Looking-Glass: Queen Alice (cont.)

This story is part of the Looking-Glass unit. Story source: Through the Looking-Glass, and What Alice Found There by Lewis Carroll (1871).

Queen Alice (cont.)

(for audio, see previous page)

'Why, look here!' the Red Queen cried. 'The dog would lose its temper, wouldn't it?'

'Perhaps it would,' Alice replied cautiously.

'Then if the dog went away, its temper would remain!' the Queen exclaimed triumphantly.

Alice said, as gravely as she could, 'They might go different ways.' But she couldn't help thinking to herself, 'What dreadful nonsense we ARE talking!'

'She can't do sums a BIT!' the Queens said together, with great emphasis.

'Can YOU do sums?' Alice said, turning suddenly on the White Queen, for she didn't like being found fault with so much.

The Queen gasped and shut her eyes. 'I can do Addition, if you give me time—but I can't do Subtraction, under ANY circumstances!'

'Of course you know your A B C?' said the Red Queen.

'To be sure I do.' said Alice.

'So do I,' the White Queen whispered: 'we'll often say it over together, dear. And I'll tell you a secret—I can read words of one letter! Isn't THAT grand! However, don't be discouraged. You'll come to it in time.'

Here the Red Queen began again. 'Can you answer useful questions?' she said. 'How is bread made?'

'I know THAT!' Alice cried eagerly. 'You take some flour—'

'Where do you pick the flower?' the White Queen asked. 'In a garden, or in the hedges?'

'Well, it isn't PICKED at all,' Alice explained: 'it's GROUND—'

'How many acres of ground?' said the White Queen. 'You mustn't leave out so many things.'

'Fan her head!' the Red Queen anxiously interrupted. 'She'll be feverish after so much thinking.' So they set to work and fanned her with bunches of leaves, till she had to beg them to leave off, it blew her hair about so.

'She's all right again now,' said the Red Queen. 'Do you know Languages? What's the French for fiddle-de-dee?'

'Fiddle-de-dee's not English,' Alice replied gravely.

'Who ever said it was?' said the Red Queen.

Alice thought she saw a way out of the difficulty this time. 'If you'll tell me what language "fiddle-de-dee" is, I'll tell you the French for it!' she exclaimed triumphantly.

But the Red Queen drew herself up rather stiffly, and said 'Queens never make bargains.'

'I wish Queens never asked questions,' Alice thought to herself.

'Don't let us quarrel,' the White Queen said in an anxious tone. 'What is the cause of lightning?'

'The cause of lightning,' Alice said very decidedly, for she felt quite certain about this, 'is the thunder—no, no!' she hastily corrected herself. 'I meant the other way.'

'It's too late to correct it,' said the Red Queen: 'when you've once said a thing, that fixes it, and you must take the consequences.'

'Which reminds me—' the White Queen said, looking down and nervously clasping and unclasping her hands, 'we had SUCH a thunderstorm last Tuesday—I mean one of the last set of Tuesdays, you know.'

Alice was puzzled. 'In OUR country,' she remarked, 'there's only one day at a time.'

The Red Queen said, 'That's a poor thin way of doing things. Now HERE, we mostly have days and nights two or three at a time, and sometimes in the winter we take as many as five nights together—for warmth, you know.'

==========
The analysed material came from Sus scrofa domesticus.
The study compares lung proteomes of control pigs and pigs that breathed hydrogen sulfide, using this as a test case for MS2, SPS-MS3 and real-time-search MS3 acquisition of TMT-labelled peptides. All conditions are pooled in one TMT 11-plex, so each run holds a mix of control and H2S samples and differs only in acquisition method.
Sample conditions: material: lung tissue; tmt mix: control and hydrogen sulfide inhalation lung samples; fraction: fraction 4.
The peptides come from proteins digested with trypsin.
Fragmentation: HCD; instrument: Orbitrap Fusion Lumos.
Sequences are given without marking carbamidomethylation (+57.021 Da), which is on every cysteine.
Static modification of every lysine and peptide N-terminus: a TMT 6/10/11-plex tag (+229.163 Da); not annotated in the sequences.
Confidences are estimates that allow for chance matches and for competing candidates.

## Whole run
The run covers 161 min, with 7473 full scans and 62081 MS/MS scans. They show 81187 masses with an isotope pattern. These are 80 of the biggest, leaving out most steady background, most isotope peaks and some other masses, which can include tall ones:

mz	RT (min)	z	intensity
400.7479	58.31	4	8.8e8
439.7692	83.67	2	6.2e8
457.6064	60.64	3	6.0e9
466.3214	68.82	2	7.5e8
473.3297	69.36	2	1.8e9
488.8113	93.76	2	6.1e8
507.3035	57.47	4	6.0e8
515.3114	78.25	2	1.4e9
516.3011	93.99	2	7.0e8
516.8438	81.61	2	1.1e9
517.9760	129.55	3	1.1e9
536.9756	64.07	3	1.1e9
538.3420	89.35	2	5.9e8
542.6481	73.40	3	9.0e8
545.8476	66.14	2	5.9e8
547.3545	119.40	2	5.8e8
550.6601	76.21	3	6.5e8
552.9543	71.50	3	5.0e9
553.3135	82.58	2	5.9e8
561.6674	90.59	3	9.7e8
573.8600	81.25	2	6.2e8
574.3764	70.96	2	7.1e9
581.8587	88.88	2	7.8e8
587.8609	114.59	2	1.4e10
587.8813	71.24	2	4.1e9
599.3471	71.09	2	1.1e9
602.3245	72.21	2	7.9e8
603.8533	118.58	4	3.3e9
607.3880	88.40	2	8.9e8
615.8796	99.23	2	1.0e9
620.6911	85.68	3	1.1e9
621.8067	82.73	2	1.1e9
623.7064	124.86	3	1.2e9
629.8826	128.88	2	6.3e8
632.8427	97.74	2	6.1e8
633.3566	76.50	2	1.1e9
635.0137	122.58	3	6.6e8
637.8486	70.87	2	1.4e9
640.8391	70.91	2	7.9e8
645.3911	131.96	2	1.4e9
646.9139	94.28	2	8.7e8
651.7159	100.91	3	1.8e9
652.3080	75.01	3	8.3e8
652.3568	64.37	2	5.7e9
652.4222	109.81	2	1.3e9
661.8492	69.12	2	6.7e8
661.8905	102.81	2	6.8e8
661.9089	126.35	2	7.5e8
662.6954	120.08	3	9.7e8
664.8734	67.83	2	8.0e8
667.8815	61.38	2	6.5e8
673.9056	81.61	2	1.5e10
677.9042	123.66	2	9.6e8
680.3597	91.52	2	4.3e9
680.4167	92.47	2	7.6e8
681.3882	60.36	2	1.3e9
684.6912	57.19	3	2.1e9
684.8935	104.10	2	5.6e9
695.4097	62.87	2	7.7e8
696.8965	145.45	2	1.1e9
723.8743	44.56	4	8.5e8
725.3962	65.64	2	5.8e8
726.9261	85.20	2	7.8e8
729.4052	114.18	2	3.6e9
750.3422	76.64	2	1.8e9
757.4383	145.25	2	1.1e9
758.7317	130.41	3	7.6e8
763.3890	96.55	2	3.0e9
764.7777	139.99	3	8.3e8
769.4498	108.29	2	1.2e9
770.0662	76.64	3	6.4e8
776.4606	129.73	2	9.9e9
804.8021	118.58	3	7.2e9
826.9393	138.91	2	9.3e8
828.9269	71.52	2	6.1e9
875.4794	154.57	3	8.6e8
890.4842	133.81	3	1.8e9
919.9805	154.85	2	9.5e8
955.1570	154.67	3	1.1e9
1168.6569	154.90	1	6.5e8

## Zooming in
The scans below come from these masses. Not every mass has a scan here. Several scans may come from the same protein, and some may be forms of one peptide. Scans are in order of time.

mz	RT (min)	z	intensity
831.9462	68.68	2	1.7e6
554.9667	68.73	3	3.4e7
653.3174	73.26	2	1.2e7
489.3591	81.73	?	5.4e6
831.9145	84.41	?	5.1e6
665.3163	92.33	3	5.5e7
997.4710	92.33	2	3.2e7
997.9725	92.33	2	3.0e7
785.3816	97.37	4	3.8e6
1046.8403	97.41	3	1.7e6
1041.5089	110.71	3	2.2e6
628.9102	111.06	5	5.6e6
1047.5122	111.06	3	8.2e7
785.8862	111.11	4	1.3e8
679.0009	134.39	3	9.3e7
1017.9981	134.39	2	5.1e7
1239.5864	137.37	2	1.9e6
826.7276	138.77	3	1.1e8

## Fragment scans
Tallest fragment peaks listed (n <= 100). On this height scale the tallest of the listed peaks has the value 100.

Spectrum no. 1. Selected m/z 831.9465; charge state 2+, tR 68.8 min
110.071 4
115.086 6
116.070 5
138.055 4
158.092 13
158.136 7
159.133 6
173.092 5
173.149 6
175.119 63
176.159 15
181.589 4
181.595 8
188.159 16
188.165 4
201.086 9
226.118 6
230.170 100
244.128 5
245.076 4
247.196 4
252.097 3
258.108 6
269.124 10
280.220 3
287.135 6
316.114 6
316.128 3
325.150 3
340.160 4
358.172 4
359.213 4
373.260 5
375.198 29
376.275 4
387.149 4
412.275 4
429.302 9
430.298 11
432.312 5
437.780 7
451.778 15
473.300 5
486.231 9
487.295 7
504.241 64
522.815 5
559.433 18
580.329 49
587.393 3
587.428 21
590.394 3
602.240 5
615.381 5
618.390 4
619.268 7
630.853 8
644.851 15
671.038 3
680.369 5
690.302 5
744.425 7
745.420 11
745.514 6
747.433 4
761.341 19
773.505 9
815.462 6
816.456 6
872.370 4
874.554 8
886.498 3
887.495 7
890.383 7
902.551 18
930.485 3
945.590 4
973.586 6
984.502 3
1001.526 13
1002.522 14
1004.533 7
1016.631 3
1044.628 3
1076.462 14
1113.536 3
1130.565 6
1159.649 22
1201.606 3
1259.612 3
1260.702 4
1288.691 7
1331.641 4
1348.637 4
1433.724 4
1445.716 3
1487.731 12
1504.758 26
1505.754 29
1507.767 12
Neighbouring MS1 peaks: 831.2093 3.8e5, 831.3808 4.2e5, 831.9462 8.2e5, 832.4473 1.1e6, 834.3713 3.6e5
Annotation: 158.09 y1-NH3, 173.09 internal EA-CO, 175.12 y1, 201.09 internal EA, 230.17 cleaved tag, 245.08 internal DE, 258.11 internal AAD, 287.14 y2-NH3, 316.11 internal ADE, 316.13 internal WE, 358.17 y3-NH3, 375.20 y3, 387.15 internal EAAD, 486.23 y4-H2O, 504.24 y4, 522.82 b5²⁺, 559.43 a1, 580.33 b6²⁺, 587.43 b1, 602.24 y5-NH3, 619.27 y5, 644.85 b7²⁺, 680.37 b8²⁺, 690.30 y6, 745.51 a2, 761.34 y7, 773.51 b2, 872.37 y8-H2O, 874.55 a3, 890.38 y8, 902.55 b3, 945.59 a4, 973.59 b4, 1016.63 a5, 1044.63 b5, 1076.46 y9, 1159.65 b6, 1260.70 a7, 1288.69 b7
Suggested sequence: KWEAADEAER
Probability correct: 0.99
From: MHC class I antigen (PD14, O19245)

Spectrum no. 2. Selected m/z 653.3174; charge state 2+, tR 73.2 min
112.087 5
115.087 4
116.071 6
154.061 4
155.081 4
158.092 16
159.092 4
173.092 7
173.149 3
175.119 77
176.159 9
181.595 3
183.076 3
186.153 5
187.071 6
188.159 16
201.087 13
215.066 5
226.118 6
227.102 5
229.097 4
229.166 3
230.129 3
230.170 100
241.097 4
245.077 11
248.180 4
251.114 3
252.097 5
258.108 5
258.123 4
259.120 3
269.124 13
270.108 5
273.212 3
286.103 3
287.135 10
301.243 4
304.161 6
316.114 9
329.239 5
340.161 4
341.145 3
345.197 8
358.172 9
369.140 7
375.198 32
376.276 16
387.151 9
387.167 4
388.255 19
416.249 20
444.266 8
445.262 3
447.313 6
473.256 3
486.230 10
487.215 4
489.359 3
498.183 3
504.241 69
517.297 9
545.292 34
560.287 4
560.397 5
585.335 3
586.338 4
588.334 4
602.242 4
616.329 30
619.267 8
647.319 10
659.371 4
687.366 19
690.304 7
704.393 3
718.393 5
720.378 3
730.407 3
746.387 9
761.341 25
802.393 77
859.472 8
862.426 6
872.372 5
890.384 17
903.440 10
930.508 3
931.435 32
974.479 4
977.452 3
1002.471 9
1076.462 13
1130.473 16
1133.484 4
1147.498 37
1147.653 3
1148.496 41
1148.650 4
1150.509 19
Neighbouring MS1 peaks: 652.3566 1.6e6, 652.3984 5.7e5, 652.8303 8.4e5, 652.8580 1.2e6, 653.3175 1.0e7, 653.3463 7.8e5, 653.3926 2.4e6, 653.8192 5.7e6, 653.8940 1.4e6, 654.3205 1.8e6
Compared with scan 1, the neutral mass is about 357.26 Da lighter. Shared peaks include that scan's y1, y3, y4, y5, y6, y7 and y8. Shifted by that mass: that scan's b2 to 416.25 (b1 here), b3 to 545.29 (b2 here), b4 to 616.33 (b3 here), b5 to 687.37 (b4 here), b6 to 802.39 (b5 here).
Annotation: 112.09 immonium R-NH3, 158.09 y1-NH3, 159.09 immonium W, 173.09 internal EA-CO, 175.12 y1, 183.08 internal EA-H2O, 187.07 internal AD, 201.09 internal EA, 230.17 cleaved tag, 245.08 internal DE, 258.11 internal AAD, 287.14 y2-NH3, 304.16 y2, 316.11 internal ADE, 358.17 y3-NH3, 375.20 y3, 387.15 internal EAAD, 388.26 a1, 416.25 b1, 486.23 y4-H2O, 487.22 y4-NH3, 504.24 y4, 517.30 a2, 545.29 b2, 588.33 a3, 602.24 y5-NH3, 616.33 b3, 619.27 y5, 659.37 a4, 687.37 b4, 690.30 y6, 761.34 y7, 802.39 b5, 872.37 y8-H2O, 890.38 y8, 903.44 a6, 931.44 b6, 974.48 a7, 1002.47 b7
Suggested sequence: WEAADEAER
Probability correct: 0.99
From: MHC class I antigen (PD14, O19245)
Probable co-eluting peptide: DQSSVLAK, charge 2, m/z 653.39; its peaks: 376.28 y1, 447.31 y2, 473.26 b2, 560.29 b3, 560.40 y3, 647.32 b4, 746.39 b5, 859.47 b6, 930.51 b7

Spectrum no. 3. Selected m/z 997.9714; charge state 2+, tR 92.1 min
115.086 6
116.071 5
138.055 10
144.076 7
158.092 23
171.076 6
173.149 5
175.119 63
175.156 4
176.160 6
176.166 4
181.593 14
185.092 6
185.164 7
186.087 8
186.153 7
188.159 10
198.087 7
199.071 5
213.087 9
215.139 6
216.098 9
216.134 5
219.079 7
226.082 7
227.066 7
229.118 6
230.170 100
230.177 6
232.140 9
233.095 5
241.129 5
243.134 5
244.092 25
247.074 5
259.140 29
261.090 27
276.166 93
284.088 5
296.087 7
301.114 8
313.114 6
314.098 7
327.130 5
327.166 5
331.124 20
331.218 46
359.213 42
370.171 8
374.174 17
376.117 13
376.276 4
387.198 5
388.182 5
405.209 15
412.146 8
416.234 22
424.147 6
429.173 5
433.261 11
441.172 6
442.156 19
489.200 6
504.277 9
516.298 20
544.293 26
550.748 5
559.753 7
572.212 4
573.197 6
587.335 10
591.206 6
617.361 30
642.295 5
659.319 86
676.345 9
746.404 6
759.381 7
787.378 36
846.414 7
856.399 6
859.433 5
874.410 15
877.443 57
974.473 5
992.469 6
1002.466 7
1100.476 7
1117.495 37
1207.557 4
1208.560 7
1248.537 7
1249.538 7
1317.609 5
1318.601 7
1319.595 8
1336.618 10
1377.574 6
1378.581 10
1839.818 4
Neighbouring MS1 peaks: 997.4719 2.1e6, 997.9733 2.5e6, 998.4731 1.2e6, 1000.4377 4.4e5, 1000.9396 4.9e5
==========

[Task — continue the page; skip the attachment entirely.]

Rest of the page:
'Are five nights warmer than one night, then?' Alice ventured to ask.

'Five times as warm, of course.'

'But they should be five times as COLD, by the same rule—'

'Just so!' cried the Red Queen. 'Five times as warm, AND five times as cold—just as I'm five times as rich as you are, AND five times as clever!'

Alice sighed and gave it up. 'It's exactly like a riddle with no answer!' she thought.

'Humpty Dumpty saw it too,' the White Queen went on in a low voice, more as if she were talking to herself. 'He came to the door with a corkscrew in his hand—'

'What did he want?' said the Red Queen.

'He said he WOULD come in,' the White Queen went on, 'because he was looking for a hippopotamus. Now, as it happened, there wasn't such a thing in the house, that morning.'

'Is there generally?' Alice asked in an astonished tone.

'Well, only on Thursdays,' said the Queen.

'I know what he came for,' said Alice: 'he wanted to punish the fish, because—'

Here the White Queen began again. 'It was SUCH a thunderstorm, you can't think!' ('She NEVER could, you know,' said the Red Queen.) 'And part of the roof came off, and ever so much thunder got in—and it went rolling round the room in great lumps—and knocking over the tables and things—till I was so frightened, I couldn't remember my own name!'

Alice thought to herself, 'I never should TRY to remember my name in the middle of an accident! Where would be the use of it?' but she did not say this aloud, for fear of hurting the poor Queen's feeling.

'Your Majesty must excuse her,' the Red Queen said to Alice, taking one of the White Queen's hands in her own, and gently stroking it: 'she means well, but she can't help saying foolish things, as a general rule.'

The White Queen looked timidly at Alice, who felt she OUGHT to say something kind, but really couldn't think of anything at the moment.

'She never was really well brought up,' the Red Queen went on: 'but it's amazing how good-tempered she is! Pat her on the head, and see how pleased she'll be!' But this was more than Alice had courage to do.

'A little kindness—and putting her hair in papers—would do wonders with her—'

The White Queen gave a deep sigh, and laid her head on Alice's shoulder. 'I AM so sleepy?' she moaned.




(900 words)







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